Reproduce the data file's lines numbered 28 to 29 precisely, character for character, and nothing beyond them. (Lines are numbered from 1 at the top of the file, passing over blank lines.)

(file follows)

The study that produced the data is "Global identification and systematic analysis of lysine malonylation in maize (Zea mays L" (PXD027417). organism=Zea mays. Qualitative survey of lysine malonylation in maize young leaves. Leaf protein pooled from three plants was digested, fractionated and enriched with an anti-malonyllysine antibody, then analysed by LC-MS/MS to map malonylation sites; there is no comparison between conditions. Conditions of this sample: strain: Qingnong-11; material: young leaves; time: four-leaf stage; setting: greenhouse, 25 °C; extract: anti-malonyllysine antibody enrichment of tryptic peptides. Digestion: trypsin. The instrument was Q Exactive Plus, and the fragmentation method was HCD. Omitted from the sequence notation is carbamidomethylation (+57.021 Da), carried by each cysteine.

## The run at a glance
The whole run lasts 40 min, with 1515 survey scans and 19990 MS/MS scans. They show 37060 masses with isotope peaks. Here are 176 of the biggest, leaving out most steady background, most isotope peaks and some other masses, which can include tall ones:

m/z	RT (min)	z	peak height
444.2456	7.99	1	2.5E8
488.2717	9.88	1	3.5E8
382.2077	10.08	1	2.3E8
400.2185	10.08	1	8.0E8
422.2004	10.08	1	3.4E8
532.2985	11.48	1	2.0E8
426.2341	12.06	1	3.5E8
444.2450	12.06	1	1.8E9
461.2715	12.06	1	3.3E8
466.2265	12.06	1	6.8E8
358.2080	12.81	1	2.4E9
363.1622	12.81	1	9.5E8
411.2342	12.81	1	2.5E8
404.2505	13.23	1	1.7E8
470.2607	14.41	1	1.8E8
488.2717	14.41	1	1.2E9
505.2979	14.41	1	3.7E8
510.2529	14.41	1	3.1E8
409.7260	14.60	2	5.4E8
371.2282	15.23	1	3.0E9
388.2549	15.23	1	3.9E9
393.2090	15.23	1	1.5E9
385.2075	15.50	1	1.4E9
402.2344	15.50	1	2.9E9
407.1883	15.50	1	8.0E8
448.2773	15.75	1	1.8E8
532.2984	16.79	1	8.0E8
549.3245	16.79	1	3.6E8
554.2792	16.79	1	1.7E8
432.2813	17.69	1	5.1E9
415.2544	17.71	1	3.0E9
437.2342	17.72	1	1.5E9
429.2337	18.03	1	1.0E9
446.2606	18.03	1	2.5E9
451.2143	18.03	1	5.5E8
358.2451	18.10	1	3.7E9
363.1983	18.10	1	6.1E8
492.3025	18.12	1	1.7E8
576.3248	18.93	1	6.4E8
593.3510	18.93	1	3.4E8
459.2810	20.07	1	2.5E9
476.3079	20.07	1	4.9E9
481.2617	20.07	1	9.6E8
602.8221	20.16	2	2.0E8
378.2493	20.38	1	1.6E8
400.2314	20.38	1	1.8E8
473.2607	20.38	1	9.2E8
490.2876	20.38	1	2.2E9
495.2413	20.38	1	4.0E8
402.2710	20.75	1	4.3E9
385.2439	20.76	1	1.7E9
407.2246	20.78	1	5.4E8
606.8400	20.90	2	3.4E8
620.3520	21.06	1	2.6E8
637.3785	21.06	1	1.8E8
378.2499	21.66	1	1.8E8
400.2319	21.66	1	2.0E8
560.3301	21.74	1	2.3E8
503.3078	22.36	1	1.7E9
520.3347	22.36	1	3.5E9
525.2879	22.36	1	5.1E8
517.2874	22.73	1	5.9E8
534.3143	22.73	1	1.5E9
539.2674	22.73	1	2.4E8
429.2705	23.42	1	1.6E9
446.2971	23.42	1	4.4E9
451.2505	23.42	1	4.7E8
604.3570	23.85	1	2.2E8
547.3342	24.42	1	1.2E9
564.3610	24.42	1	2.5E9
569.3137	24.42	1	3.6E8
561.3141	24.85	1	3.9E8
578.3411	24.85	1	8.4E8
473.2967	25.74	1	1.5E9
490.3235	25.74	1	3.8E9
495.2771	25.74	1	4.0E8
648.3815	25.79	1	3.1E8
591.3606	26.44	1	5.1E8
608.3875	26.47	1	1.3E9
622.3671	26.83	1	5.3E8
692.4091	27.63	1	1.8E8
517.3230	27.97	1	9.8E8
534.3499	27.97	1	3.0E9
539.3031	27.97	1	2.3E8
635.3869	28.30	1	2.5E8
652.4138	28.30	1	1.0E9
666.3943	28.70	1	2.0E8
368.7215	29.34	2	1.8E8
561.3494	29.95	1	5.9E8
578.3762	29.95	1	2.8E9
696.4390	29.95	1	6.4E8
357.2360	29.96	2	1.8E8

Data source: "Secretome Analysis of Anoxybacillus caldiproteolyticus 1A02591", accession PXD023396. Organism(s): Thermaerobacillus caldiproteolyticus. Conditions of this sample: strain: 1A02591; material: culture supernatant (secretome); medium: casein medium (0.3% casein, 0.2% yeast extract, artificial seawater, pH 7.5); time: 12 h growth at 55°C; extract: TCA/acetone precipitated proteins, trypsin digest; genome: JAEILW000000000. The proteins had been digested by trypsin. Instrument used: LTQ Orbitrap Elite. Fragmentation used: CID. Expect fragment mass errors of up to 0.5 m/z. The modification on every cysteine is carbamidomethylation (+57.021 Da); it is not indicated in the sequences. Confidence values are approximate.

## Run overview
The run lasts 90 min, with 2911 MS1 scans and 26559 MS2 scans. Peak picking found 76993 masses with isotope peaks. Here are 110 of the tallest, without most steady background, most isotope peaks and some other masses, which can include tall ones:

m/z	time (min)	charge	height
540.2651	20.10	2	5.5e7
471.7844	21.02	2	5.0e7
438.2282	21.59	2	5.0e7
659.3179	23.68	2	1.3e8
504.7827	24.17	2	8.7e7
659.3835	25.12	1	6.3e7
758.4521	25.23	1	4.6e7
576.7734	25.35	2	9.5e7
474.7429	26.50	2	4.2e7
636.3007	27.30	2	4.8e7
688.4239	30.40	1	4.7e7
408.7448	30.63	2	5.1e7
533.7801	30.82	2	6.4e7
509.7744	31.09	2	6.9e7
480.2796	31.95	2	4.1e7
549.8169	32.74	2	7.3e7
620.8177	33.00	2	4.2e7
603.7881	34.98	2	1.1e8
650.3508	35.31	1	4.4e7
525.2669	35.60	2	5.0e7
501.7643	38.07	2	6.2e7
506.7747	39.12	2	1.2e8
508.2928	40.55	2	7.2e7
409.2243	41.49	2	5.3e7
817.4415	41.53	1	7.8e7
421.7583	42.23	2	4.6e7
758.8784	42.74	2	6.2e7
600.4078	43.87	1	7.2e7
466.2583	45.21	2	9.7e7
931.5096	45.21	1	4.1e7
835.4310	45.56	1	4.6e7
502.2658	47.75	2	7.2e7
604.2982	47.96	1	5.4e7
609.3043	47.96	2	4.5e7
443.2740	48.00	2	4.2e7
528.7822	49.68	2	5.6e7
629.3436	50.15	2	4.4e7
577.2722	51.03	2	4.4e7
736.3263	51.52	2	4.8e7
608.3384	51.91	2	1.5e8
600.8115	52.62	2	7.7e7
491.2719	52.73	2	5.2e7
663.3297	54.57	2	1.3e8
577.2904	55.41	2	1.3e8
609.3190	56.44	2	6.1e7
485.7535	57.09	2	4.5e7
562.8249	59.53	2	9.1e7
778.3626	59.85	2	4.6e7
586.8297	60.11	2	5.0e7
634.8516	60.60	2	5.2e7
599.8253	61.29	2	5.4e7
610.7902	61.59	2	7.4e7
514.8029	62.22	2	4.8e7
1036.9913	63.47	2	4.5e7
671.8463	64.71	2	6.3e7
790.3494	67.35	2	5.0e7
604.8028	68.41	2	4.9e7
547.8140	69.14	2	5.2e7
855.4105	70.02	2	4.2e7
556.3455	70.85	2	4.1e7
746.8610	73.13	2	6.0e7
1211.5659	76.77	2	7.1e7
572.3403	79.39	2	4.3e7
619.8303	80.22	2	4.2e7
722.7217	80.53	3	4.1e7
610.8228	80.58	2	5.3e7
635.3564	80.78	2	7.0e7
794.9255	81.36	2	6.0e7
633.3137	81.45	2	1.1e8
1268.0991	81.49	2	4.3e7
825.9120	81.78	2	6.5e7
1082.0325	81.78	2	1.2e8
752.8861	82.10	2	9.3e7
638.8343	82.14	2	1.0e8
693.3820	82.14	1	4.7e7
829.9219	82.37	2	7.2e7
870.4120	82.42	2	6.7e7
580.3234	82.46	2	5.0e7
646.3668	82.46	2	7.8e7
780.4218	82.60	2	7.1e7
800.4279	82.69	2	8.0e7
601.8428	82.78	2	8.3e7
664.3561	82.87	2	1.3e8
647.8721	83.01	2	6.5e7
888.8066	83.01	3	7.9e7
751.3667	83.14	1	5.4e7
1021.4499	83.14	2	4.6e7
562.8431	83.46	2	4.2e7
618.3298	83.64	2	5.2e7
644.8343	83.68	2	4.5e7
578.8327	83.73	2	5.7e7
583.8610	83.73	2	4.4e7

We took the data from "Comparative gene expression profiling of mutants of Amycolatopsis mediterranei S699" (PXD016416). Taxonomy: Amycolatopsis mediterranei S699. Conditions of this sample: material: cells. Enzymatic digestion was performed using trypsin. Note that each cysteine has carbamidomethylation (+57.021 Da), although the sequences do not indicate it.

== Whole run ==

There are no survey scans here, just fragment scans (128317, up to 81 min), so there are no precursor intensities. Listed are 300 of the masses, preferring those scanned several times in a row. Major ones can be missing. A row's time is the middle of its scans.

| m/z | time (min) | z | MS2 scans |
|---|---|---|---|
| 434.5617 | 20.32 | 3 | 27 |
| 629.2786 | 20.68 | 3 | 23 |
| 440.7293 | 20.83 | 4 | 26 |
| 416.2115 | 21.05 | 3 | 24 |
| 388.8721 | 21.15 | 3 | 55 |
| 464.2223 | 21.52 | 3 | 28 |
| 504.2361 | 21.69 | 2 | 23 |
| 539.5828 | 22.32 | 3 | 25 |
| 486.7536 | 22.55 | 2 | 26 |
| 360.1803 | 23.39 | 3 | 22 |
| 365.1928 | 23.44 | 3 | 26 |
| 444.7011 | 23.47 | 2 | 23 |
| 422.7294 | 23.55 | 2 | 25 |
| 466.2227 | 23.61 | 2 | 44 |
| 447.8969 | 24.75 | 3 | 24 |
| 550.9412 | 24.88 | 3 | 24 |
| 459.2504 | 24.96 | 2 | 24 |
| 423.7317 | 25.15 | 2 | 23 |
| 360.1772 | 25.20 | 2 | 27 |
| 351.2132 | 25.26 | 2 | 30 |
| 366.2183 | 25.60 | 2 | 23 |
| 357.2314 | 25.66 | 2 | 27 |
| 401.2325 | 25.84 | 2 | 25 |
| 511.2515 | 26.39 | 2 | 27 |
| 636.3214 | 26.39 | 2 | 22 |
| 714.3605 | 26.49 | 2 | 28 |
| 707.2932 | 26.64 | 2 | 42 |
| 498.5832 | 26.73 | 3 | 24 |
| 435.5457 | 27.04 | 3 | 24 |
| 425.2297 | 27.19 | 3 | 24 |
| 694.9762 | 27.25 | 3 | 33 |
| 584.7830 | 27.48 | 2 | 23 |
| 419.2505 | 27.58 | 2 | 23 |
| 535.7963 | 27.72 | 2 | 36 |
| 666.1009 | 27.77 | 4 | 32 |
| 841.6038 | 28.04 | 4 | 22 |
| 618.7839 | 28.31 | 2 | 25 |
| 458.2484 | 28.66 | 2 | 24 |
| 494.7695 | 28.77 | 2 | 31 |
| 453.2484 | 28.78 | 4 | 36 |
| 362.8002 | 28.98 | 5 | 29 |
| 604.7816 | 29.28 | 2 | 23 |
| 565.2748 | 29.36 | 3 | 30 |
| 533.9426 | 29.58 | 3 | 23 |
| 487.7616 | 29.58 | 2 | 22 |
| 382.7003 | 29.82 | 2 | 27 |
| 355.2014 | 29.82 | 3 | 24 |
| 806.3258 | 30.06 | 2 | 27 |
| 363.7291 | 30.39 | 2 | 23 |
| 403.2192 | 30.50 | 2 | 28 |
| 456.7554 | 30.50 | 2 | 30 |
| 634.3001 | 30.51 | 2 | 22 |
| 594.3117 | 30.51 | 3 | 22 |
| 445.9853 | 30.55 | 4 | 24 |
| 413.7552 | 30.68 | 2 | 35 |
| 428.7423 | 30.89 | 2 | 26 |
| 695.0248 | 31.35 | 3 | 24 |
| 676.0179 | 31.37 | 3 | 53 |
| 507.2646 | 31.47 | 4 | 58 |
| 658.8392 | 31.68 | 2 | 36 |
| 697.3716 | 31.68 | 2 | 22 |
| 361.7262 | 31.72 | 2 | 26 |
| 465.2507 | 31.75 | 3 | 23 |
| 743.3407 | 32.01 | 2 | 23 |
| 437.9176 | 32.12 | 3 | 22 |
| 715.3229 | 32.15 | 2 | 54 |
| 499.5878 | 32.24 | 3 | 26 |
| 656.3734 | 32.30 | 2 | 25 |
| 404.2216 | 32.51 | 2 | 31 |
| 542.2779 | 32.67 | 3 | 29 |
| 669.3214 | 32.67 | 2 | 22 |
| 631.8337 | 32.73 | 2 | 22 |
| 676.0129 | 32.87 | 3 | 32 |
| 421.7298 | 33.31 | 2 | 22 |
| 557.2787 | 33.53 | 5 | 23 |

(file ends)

402.2344	15.50	1	2.9E9
407.1883	15.50	1	8.0E8